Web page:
Opera Max Data-Saving App Brings Wi-Fi Data Compression In New Version

Early last year, Opera launched its Opera Max data saving app that could compress mobile data up to 50 percent, saving users money and improving their speeds. With the new version, the same will be possible for Wi-Fi connections.

Opera has long been successful with its Opera Mini browser for smartphones, even before Android and iOS existed. The company would compress web pages, including text and images, and save up to 90 percent of data. Opera later also started doing video compression through its servers.

Opera Max is what Opera Mini (or the Turbo Mode of the Opera Mobile app) was, but without the "browser" part. Opera Max acts as a VPN and a proxy server in the background, but it's also a data management application that you can customize on your Android smartphone.

Because it acts as a VPN, it can route not just a single browser's traffic (as Opera Mini does), but the traffic of all installed browsers as well as all of your applications that need an Internet connection. The company said that it can save up to 50 percent of all of the used data this way.

As mentioned, Opera Max is also a data managing application, which shows you the data usage history of all of your applications on both mobile data, and starting with the new version, on Wi-Fi.

One extra benefit of Opera Max is that it can let you block applications from accessing the Internet. This way, for instance, you could always block certain apps from consuming your expensive mobile data.

According to Opera Max's FAQ, the app doesn't interfere with secure HTTPS connections, which means Opera won't be able to see nor compress that traffic. You lose the ability to save some data, but you keep your communications secure (such as banking websites, emails, etc.).

Opera Max will only compress data that is not encrypted, which can include text, images and video. Those files will not be stored by Opera's servers, according to the company, so presumably they'll be deleted as soon as the compressed versions are passed to your smartphone. App installations are also not included for compression; instead, they pass through Google's encrypted connections (plus, this would break applications).

The company's Opera Max FAQ stated that Instagram and WhatsApp traffic can be compressed, which is interesting because those two services are supposed to use HTTPS encryption as well.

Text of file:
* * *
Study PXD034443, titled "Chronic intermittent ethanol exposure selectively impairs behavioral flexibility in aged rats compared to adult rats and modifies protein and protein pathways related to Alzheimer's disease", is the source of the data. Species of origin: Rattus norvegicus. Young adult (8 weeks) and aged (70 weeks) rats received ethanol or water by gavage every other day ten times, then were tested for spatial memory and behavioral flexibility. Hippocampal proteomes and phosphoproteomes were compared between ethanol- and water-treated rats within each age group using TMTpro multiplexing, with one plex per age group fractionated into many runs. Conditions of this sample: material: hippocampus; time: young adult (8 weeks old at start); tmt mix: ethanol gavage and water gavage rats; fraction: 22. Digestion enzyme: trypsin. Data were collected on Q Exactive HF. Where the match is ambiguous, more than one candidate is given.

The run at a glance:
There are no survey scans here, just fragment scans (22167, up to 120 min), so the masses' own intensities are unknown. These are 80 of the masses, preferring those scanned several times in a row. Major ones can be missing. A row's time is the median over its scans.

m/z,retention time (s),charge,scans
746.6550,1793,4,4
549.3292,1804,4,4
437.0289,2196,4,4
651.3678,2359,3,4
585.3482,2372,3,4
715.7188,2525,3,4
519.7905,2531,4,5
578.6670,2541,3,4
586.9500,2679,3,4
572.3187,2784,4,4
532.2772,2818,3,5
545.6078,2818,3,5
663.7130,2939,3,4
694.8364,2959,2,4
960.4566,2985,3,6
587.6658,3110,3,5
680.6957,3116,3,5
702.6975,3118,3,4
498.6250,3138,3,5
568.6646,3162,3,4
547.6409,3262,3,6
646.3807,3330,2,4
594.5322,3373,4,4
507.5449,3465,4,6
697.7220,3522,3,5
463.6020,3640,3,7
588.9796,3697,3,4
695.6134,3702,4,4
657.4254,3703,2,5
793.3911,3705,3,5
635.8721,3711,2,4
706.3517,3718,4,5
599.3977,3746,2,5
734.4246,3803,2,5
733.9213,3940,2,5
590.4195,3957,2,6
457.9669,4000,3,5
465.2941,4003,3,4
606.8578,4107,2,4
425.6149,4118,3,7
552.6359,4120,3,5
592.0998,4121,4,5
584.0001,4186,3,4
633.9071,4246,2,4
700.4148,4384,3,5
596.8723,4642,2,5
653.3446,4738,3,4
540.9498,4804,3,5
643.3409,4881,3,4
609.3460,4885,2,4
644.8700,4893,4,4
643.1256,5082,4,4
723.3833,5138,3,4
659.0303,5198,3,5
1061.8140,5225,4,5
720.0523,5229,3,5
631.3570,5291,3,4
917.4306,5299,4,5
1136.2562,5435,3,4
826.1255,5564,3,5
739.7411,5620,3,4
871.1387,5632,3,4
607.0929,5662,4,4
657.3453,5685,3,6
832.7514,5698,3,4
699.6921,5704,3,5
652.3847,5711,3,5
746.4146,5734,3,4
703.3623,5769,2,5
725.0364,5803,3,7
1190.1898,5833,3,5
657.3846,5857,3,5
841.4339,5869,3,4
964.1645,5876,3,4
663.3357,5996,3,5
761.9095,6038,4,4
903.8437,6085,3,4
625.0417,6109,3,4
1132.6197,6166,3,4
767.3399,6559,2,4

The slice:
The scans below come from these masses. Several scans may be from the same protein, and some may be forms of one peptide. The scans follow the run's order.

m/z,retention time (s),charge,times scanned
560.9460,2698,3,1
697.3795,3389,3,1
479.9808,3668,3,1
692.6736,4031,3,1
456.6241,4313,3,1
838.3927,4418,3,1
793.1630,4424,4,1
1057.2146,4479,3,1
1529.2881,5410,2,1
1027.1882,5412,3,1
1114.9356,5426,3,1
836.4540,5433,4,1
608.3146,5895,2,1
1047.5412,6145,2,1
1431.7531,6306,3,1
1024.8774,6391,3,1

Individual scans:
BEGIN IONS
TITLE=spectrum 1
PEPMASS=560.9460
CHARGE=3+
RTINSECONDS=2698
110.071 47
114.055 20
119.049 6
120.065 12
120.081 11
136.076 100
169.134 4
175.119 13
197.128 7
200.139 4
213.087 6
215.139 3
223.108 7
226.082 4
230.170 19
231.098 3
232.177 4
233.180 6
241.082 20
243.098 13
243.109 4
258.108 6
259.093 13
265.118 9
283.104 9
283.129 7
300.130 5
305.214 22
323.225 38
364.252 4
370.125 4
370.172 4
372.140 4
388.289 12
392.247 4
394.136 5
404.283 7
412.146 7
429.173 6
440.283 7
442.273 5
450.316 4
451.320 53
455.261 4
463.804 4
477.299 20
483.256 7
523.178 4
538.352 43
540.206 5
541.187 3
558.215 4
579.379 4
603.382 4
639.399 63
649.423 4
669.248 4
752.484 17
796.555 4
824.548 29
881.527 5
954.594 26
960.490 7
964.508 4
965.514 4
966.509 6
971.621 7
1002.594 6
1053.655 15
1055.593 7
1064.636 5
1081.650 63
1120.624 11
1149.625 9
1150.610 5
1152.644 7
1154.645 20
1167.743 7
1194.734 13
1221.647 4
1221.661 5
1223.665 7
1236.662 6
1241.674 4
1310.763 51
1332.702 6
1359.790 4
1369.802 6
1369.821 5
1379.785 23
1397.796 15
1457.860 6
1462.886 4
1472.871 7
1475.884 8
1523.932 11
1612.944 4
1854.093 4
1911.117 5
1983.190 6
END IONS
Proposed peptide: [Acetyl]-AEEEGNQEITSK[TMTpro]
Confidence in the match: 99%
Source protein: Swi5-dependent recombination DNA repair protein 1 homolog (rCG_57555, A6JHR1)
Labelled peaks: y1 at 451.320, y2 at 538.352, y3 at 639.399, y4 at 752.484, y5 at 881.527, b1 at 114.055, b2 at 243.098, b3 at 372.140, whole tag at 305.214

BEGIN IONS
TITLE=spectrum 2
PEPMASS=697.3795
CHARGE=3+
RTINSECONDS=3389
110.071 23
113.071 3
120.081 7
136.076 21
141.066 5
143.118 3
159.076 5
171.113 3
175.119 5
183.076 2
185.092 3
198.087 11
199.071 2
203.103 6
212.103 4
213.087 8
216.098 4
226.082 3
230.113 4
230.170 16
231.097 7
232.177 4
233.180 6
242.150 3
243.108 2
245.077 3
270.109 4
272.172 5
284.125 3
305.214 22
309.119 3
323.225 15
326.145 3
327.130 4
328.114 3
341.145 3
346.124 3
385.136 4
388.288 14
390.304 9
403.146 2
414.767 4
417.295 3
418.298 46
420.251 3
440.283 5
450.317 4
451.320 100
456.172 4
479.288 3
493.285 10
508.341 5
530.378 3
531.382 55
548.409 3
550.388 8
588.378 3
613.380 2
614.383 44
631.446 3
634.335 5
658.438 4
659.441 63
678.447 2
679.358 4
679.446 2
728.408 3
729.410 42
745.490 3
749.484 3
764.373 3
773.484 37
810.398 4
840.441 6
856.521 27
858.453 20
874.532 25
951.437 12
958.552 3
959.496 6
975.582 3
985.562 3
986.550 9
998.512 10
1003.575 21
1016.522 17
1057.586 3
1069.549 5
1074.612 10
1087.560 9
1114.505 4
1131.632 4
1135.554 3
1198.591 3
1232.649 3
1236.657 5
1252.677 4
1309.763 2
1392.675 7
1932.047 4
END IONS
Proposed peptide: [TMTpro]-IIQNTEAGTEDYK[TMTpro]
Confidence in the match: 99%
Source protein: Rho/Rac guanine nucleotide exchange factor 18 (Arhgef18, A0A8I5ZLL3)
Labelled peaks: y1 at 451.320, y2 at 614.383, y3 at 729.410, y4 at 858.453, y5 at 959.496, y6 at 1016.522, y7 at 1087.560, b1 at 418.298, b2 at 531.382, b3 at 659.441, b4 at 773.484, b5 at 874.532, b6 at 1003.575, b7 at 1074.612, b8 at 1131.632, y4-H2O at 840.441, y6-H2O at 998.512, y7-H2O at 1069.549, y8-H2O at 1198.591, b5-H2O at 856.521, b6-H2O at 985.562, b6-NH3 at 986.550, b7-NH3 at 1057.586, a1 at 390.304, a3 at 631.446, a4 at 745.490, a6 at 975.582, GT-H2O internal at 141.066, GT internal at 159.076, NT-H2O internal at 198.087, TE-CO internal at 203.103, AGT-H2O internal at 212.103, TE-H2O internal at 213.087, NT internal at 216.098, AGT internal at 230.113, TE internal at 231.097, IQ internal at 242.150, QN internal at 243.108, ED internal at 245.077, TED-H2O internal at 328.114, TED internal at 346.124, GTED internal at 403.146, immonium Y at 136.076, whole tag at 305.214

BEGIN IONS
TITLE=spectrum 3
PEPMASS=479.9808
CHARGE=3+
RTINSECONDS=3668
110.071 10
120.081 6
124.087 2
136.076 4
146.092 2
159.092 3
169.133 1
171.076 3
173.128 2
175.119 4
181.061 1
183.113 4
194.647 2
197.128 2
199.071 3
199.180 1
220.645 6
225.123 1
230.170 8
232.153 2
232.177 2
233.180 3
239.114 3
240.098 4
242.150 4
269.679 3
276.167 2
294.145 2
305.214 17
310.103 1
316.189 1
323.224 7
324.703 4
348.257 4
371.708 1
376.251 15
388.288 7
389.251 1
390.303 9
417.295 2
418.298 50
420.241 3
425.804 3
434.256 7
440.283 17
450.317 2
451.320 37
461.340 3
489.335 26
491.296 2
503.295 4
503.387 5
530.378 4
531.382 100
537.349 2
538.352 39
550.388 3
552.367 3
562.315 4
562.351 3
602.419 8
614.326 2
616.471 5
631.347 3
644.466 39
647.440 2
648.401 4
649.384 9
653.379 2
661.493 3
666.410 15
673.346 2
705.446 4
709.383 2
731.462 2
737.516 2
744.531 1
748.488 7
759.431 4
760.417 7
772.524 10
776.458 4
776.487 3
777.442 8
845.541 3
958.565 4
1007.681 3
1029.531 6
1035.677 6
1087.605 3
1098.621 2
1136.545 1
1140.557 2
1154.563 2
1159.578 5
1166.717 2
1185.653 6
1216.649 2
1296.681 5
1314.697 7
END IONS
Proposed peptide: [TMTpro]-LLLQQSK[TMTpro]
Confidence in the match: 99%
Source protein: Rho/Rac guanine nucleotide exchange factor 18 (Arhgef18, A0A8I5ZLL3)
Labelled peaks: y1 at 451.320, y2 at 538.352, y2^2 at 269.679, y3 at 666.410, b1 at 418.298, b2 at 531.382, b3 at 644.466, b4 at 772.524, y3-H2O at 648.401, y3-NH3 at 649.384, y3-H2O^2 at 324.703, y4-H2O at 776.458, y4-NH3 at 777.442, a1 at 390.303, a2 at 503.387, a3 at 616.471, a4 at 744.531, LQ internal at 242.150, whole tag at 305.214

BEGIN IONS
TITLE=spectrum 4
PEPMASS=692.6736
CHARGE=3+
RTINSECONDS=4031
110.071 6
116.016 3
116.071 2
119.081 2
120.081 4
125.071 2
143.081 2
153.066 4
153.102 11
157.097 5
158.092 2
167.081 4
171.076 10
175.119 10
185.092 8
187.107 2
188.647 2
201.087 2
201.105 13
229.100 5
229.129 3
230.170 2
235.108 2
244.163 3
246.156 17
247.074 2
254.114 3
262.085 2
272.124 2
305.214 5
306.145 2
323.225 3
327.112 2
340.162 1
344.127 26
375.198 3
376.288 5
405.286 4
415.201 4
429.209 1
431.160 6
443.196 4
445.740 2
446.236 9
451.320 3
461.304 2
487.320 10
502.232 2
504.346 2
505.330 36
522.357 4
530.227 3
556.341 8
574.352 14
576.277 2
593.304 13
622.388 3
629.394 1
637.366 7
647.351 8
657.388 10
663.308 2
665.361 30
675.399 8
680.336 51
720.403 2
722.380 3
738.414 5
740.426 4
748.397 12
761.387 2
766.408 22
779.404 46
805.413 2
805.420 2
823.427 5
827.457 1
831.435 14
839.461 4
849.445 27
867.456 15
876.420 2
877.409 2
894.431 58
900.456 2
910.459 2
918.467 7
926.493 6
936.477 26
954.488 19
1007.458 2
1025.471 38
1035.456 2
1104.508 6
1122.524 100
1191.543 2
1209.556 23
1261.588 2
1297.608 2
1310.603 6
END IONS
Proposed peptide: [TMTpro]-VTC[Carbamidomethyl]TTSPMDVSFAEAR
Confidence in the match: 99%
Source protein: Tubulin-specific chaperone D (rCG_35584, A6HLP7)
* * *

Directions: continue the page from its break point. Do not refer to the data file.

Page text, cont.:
The app can now be installed from the Play Store. The company hasn't said whether Opera Max will be available on other platforms.

Update, 5/26/15, 10:02am PST: According to Opera, not all traffic on Instagram and Whatsapp is encrypted. For instance, on Instagram only the login page and comments are sent via an encrypted channel, but images and videos are sent via the plain-text HTTP, which means Opera Max can compress them.

When asked about what type of data Opera stores on its servers and what gets deleted, Opera responded with the following:

When HTTP data is detected by Opera Max client, the requests are routed to Opera Max cloud.Opera Max servers see the requests and fetch the actual content from origin servers, before the content is sent to the smartphone deviceOnce the actual content is on Opera Max servers it is double checked for what type of file it is: image, webpage, video . Then if it's a type of file that is compressible it is compressed according to users compression settings .Once the content is compressed it is sent down to the smartphone device that originally requested itOpera Max servers only store things like package name, time stamps, IP addresses, original byte size, compressed byte size. Basically the meta data needed to provide a data usage timeline to the user of what they used when .The actual contents and payload is deleted from the servers and not written to disk . Opera servers do not store your images, videos, webpages, or comments.In a nutshell , we treat your data like we would want our own personal data treated. We don't store anything private or personal.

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Lucian Armasu
Lucian Armasu is a Contributing Writer for Tom's Hardware US. He covers software news and the issues surrounding privacy and security.